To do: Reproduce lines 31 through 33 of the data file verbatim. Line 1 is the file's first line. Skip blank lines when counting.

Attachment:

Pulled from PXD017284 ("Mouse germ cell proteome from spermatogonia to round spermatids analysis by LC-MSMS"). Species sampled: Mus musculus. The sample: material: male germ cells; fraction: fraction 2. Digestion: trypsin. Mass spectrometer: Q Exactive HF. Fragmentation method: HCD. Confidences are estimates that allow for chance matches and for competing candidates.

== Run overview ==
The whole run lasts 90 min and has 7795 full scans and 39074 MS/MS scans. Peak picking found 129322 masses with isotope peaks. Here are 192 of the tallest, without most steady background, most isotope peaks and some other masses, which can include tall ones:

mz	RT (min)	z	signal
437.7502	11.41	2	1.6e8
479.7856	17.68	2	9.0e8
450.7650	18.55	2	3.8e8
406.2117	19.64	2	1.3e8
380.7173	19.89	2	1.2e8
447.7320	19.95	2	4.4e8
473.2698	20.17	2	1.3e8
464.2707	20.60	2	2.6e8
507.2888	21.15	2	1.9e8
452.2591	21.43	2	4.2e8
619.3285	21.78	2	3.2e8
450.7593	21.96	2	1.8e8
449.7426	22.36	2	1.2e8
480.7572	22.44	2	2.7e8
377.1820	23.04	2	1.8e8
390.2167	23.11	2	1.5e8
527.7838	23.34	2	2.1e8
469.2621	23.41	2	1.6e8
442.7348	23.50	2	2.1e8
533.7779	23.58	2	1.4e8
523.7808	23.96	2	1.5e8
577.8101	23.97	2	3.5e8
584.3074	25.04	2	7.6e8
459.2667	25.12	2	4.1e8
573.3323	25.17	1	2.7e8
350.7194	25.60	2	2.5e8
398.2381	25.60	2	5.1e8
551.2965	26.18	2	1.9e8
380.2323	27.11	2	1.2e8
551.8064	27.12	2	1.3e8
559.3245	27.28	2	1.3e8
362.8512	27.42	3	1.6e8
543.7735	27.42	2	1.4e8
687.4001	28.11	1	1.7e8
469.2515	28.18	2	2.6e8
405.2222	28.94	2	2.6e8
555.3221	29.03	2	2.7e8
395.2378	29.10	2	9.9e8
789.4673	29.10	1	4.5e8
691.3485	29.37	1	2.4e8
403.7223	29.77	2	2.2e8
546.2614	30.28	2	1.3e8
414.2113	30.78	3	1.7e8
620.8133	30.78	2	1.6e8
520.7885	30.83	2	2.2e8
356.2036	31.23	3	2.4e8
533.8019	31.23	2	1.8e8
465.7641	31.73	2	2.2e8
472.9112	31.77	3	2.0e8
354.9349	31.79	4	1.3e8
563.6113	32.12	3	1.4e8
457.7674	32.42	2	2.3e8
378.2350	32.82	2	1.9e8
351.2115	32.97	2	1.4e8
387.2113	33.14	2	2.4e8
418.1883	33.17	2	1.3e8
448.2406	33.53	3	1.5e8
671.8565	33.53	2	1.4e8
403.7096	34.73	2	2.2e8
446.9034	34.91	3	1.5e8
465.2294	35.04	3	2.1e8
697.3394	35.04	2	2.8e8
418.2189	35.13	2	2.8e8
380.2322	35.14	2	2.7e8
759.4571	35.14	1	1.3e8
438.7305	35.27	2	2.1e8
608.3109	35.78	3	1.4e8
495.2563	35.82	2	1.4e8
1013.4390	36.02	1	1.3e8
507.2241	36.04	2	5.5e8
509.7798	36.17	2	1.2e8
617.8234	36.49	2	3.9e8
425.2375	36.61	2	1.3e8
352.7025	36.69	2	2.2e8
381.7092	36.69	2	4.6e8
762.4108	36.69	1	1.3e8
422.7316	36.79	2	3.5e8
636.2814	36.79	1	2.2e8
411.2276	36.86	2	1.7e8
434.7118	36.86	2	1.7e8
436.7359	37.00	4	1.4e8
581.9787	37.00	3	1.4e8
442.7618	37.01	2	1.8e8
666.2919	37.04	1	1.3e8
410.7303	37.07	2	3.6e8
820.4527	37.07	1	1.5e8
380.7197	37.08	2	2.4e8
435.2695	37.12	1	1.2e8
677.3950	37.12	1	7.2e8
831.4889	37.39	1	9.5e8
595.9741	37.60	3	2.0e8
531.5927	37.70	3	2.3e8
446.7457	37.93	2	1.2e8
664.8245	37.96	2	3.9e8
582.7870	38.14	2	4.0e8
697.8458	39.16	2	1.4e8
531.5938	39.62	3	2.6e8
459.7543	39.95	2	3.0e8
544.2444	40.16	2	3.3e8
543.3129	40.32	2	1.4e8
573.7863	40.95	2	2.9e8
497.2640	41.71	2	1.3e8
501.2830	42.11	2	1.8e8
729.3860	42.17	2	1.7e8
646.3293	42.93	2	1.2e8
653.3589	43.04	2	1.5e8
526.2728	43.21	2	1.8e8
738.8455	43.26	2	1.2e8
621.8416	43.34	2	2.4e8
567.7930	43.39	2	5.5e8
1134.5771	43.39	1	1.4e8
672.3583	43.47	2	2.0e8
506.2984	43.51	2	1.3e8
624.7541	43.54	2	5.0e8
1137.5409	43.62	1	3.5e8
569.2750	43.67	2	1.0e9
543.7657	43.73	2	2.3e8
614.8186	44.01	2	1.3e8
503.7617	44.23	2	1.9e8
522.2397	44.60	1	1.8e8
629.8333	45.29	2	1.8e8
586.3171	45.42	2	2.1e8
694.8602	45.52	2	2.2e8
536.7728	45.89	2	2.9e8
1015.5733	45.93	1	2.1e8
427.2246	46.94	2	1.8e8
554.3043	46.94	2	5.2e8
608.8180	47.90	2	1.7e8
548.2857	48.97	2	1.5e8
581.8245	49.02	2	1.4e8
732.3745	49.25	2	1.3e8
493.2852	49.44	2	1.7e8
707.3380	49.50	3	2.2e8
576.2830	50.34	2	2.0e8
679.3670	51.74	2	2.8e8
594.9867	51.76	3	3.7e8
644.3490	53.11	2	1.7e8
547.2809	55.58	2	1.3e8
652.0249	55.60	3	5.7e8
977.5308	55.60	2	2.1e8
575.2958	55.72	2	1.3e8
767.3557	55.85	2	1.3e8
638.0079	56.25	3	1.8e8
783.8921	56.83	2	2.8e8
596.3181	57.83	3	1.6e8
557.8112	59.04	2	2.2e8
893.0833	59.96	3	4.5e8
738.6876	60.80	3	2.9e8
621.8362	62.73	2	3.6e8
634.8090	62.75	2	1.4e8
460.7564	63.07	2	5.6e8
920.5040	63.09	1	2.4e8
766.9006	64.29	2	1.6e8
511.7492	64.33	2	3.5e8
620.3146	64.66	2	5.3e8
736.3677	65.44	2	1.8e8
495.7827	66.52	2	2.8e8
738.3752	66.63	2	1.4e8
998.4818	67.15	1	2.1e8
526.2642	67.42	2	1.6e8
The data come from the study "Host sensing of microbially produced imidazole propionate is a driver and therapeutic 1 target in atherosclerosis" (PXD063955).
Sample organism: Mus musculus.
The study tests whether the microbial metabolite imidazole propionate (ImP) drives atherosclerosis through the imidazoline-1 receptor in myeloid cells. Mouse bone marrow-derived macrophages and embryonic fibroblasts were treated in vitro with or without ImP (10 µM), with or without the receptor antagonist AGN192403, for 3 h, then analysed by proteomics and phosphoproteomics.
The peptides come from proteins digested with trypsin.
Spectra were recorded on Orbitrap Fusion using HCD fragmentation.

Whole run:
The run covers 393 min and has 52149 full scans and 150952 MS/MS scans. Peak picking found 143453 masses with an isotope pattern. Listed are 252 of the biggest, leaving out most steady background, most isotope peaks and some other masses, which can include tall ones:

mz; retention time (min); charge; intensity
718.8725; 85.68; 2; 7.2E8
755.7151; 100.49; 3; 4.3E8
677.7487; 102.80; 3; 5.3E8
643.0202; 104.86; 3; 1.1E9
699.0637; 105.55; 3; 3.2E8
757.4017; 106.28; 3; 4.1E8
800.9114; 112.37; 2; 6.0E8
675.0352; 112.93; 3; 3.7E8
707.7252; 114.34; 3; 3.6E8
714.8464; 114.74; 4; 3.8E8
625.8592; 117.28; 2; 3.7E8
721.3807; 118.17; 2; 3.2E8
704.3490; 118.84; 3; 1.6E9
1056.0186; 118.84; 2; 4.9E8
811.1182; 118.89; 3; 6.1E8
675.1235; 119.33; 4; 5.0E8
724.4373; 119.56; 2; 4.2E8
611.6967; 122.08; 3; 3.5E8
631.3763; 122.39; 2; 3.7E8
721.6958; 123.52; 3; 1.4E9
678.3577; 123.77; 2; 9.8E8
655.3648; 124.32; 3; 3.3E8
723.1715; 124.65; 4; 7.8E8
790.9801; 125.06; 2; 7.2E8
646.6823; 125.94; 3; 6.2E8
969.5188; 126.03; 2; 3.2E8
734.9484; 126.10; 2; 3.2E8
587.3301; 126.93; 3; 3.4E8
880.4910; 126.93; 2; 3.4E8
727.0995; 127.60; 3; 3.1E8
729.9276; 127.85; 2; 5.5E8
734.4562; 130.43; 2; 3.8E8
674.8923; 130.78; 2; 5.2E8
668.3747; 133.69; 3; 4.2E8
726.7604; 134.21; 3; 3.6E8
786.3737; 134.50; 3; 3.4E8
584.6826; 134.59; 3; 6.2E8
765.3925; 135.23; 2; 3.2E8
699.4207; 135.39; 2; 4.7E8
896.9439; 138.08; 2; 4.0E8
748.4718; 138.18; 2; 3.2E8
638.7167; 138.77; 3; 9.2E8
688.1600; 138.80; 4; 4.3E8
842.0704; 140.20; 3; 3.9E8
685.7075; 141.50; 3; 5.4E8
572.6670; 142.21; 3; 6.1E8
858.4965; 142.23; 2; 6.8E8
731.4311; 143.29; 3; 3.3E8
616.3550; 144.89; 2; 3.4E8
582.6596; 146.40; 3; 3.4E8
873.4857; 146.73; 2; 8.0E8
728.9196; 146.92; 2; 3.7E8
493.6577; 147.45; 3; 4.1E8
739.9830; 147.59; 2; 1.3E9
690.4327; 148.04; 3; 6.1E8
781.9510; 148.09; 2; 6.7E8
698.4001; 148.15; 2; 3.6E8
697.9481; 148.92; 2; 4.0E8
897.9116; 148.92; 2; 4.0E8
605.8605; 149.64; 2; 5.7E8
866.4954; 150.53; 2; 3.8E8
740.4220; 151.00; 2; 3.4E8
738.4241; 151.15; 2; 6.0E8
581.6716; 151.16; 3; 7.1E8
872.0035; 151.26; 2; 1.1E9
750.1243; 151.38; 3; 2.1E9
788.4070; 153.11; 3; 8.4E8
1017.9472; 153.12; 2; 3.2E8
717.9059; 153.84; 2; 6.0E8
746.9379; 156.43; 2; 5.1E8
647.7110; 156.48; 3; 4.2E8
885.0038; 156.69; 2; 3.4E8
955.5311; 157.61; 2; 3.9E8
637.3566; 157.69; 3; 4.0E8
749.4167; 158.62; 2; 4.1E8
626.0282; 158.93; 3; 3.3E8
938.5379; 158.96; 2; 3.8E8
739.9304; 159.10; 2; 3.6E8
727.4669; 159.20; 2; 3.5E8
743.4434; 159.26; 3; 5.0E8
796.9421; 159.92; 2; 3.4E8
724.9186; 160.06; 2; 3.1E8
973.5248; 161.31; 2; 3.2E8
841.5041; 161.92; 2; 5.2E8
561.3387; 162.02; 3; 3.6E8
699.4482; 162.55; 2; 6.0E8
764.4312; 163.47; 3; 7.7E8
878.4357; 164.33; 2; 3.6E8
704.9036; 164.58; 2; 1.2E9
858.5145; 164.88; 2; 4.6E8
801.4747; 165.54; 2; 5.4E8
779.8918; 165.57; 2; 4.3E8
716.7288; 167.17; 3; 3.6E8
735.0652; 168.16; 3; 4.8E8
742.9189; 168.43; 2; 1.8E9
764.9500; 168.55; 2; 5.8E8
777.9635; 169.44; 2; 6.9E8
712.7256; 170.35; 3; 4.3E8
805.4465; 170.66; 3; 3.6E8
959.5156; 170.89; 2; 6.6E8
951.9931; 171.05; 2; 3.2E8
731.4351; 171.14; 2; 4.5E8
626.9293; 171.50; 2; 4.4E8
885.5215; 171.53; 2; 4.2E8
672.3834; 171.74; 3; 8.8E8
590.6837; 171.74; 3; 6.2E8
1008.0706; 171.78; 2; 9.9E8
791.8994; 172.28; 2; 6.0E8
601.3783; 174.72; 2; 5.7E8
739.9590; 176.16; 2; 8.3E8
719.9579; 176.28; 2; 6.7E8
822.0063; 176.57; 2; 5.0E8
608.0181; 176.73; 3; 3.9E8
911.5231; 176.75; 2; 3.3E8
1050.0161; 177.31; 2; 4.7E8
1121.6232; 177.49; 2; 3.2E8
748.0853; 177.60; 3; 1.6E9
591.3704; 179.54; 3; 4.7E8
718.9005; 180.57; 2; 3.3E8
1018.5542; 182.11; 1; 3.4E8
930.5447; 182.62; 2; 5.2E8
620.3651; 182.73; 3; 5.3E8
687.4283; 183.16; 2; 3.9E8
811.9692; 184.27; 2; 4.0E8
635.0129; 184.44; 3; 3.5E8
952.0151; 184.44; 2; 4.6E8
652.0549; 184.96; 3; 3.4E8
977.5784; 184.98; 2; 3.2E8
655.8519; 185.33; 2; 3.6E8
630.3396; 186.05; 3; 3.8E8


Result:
398.2381	25.60	2	5.1e8
551.2965	26.18	2	1.9e8
380.2323	27.11	2	1.2e8